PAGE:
In Melbourne, 1983, TV repairman Ray Jenkins was apprehended by airport customs on suspicion of drug trafficking while travelling back to Australia from Bangkok. After refusing an x-ray and cavity search, Ray was kept under police surveillance for seven days at a nearby hotel while they waited for him to emit the (supposedly) smuggled narcotics. This big screen version of the real-life event is a face-achingly hilarious and literally gut-wrenching indie debut, directed by Tony Mahony and Angus Sampson. Sampson, who is more well known for his acting, appearing in the likes of Mad Max: Fury Road, the Insidious trilogy (as Tucker) and the Fargo TV series, here takes the lead as Ray: a docile lug/ victim of circumstance among a lively band of characters that includes Hugo Weaving as the deplorable Detective Croft: an insufferable cop/ scumbag with a playful but vexing temperament.
Despite its moments of abominable bowel gurgling, The Smuggler is more than just an exercise in refined toilet humour. The story is enriched by captivating characters who aren’t just incorporated due to their connection to the real-life event, but serve an actual purpose in the story by either driving it or expanding on the viewers’ understanding of Ray. Yet the script, at times, feels a little too transient and the drama isn’t effectively utilised to meet its latent potential. There are numerous near the nose, suspense scenes, besides the Hitchcockian commode altercations, which could have contributed some spirited suspense and spun The Smuggler into something more than just a fleeting little indie flick. But the tension is side-lined for some, thankfully, excellent comedy.
Various twists also prove pertinent in the finale as story strands coalesce into relevance without being forcibly jimmied with plot points, and The Smuggler emits an incessant air of elegance due to its linear telling. While it never drifts into mediocrity, the story often lingers on moments it doesn’t need to. As a result the film is fun but far too wispy to resonate at the level it could have, had a better balance of drama and comedy been established, but the wide array of characters elevate it immensely. The local crime-lord (John Noble), Ray’s mother (Noni Hazlehurst), stepfather (Geoff Morrell), best friend/ accomplice (Leigh Wannell), stoner lawyer (Georgina Haig) and a cross-section of questionable cops are all vital cogs that contribute to the conciseness.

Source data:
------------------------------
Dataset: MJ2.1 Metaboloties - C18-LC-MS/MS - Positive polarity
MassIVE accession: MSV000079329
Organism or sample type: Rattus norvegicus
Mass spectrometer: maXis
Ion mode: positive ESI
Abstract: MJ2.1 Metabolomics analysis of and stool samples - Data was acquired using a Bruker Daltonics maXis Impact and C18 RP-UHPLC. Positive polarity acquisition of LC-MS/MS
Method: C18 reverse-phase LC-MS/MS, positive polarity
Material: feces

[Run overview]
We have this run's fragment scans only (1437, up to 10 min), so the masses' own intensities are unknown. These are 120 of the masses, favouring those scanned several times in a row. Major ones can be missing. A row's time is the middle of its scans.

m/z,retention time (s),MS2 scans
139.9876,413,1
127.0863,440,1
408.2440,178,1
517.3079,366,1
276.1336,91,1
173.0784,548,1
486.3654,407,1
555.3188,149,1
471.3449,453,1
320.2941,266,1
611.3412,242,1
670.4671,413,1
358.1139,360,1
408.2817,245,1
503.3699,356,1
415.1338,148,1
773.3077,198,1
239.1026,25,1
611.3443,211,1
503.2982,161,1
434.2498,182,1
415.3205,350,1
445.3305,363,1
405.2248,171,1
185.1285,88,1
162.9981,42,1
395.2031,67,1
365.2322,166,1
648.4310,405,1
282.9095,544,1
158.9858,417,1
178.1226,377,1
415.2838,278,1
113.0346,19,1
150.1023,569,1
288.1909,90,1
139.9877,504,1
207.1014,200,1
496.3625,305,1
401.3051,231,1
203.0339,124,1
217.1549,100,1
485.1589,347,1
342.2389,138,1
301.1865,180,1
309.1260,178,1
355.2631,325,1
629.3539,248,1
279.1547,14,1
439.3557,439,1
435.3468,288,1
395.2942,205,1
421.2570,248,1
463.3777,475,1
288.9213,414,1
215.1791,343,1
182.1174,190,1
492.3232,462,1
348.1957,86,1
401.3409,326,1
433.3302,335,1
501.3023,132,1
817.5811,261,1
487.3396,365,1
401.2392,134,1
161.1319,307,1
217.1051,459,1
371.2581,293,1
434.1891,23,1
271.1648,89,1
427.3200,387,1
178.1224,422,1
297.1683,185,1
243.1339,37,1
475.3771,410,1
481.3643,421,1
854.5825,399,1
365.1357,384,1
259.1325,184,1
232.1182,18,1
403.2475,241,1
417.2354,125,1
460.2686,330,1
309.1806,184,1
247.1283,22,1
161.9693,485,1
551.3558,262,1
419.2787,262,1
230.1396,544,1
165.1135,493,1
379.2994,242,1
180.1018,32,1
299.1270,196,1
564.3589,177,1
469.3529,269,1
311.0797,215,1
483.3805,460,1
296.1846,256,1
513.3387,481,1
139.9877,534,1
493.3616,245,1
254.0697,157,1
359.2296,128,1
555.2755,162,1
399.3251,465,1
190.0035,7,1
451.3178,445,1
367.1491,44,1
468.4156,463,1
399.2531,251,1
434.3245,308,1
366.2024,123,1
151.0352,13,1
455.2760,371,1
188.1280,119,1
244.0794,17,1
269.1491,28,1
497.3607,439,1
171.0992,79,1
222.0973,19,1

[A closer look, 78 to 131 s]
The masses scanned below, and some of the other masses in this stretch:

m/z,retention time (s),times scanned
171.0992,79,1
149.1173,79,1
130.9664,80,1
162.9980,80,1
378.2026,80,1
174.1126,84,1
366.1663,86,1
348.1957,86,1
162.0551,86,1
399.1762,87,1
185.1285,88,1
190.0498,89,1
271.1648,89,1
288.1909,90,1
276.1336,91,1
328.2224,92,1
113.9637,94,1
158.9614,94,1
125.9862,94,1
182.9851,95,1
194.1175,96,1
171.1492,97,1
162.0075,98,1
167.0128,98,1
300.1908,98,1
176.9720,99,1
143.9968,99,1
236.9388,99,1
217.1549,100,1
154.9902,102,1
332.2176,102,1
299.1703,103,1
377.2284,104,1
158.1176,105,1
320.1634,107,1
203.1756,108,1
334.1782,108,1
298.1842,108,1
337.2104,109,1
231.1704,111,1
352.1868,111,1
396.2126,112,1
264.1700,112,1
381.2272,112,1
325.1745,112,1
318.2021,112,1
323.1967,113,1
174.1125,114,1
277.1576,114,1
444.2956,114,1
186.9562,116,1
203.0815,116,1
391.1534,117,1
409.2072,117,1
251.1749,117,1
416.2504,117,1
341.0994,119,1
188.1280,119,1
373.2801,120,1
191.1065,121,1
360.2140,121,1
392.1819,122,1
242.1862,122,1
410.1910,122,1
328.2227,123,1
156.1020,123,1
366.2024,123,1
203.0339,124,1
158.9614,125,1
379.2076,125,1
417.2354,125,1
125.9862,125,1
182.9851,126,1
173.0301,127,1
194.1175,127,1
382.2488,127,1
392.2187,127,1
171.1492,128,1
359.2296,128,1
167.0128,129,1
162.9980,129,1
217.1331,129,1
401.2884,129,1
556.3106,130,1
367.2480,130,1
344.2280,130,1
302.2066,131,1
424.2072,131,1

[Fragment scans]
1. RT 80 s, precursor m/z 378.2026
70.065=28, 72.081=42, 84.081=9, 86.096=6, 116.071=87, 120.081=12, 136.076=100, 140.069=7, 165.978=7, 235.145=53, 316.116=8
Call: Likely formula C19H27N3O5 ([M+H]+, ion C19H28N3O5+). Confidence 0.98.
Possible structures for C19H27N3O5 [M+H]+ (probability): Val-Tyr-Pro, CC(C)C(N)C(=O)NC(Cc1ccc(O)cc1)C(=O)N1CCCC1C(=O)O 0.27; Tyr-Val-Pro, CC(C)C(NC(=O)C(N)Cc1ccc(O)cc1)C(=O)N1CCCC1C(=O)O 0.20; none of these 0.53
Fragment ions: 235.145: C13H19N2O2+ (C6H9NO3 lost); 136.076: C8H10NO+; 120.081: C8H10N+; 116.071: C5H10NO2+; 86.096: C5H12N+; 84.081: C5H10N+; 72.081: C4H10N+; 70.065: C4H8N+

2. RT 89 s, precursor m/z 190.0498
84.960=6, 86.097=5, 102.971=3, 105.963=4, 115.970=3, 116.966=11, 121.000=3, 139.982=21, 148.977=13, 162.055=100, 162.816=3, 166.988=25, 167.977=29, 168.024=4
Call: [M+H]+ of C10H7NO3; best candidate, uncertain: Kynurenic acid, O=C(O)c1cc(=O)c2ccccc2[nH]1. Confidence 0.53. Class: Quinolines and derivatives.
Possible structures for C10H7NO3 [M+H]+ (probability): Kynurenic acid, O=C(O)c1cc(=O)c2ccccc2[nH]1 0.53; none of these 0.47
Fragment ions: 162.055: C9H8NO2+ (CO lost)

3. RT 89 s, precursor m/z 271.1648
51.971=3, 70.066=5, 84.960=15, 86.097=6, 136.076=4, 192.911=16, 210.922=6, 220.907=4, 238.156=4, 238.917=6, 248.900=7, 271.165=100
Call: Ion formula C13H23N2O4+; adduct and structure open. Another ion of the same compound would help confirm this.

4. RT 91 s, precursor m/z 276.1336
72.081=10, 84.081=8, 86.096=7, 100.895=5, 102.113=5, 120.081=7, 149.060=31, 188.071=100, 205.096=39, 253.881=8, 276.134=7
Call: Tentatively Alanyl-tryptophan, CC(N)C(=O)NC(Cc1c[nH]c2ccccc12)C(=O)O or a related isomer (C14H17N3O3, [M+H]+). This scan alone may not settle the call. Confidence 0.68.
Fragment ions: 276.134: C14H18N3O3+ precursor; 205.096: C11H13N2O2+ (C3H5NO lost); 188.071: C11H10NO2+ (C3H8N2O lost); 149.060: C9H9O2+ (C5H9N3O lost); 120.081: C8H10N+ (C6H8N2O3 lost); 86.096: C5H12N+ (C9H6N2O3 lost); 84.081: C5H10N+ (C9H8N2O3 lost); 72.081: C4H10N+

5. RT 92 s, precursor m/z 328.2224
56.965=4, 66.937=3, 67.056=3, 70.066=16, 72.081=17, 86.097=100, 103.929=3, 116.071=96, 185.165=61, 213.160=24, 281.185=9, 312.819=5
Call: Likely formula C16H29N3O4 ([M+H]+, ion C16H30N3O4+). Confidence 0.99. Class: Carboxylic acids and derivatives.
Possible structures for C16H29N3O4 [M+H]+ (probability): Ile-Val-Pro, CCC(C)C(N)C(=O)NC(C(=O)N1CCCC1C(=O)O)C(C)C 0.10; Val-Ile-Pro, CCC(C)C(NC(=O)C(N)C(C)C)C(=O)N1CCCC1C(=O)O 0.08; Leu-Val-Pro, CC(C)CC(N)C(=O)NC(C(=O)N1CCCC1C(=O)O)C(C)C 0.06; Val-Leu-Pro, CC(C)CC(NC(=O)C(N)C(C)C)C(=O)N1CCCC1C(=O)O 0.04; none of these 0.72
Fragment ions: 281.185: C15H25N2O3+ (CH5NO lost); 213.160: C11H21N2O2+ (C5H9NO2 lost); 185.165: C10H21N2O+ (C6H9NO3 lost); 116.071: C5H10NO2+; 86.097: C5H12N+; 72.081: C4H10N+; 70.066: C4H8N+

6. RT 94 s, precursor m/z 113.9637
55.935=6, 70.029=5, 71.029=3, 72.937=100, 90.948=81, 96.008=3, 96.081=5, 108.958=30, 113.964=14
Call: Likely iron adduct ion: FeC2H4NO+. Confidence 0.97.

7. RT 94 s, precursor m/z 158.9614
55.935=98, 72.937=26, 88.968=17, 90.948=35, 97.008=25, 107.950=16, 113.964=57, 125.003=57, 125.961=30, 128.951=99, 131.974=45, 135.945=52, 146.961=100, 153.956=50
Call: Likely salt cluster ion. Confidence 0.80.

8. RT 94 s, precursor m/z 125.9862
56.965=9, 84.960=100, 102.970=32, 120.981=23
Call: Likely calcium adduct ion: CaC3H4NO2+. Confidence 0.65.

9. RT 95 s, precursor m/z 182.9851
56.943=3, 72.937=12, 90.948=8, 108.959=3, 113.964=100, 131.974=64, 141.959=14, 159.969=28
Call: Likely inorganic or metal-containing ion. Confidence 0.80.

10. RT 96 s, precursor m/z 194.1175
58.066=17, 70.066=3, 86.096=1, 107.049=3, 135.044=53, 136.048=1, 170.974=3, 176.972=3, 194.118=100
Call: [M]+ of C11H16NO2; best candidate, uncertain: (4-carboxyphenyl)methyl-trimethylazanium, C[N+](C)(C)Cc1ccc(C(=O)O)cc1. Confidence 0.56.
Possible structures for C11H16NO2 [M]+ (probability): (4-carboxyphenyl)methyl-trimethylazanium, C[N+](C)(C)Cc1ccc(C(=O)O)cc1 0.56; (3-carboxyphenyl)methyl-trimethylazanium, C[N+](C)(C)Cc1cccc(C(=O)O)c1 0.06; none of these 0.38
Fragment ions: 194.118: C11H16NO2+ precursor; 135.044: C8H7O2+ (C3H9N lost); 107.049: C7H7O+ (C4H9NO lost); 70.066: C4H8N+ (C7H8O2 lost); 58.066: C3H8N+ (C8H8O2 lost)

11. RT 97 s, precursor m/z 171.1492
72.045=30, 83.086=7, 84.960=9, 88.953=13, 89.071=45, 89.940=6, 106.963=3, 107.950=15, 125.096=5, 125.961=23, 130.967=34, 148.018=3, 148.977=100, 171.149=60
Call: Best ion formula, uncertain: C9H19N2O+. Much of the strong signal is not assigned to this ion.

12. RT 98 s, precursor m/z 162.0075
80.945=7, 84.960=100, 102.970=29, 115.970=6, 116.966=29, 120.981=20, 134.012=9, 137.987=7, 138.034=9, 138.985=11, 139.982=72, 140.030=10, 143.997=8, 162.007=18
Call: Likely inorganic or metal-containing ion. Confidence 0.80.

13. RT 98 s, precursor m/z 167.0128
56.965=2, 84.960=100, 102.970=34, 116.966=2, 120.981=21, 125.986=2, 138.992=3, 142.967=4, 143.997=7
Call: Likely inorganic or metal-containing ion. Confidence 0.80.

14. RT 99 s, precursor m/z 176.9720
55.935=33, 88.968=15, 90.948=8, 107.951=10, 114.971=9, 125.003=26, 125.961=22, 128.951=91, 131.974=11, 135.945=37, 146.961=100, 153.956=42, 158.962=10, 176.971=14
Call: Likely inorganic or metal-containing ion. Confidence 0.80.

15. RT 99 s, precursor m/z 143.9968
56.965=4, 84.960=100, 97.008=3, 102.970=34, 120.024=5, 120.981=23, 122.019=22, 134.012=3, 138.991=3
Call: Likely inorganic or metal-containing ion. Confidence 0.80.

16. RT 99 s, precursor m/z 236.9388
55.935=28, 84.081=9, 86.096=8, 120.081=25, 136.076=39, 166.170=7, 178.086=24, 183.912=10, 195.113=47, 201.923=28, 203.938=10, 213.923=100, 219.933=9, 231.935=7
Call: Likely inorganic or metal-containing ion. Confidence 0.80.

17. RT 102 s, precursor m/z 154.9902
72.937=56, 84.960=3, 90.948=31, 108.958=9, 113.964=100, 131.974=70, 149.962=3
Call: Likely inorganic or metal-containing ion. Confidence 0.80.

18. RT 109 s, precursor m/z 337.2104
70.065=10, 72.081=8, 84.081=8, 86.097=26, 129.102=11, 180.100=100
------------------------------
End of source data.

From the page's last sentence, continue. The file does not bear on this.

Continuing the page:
Tension mounts as does Ray’s need to excrete during his seven days spent with the drug squad and his anguish is captured “beautifully” in the knotty, pained expressions of Angus Sampson. His twisted, scene chewing performance is also aided by some utterly sickening squelch noises, while the mechanics adjust inside him. There are moments that WILL trigger an involuntary gag reflex, so toilet humour enthusiasts will have plenty to applaud. But it’s the characters and performances that make The Smuggler so much more than the frivolous fart comedy it could have been had it landed in the hands of the Farrelly Brothers. Tony Mahony and Angus Sampson have crafted their debut with a degree of diplomacy but some of the drama could have been better utilised to interject thrills and make the slower scenes more compelling. Yet The Smuggler remains a rich, hilarious and stomach whirling slap in the face of juvenile fart humour and will tickle as much as it titillates.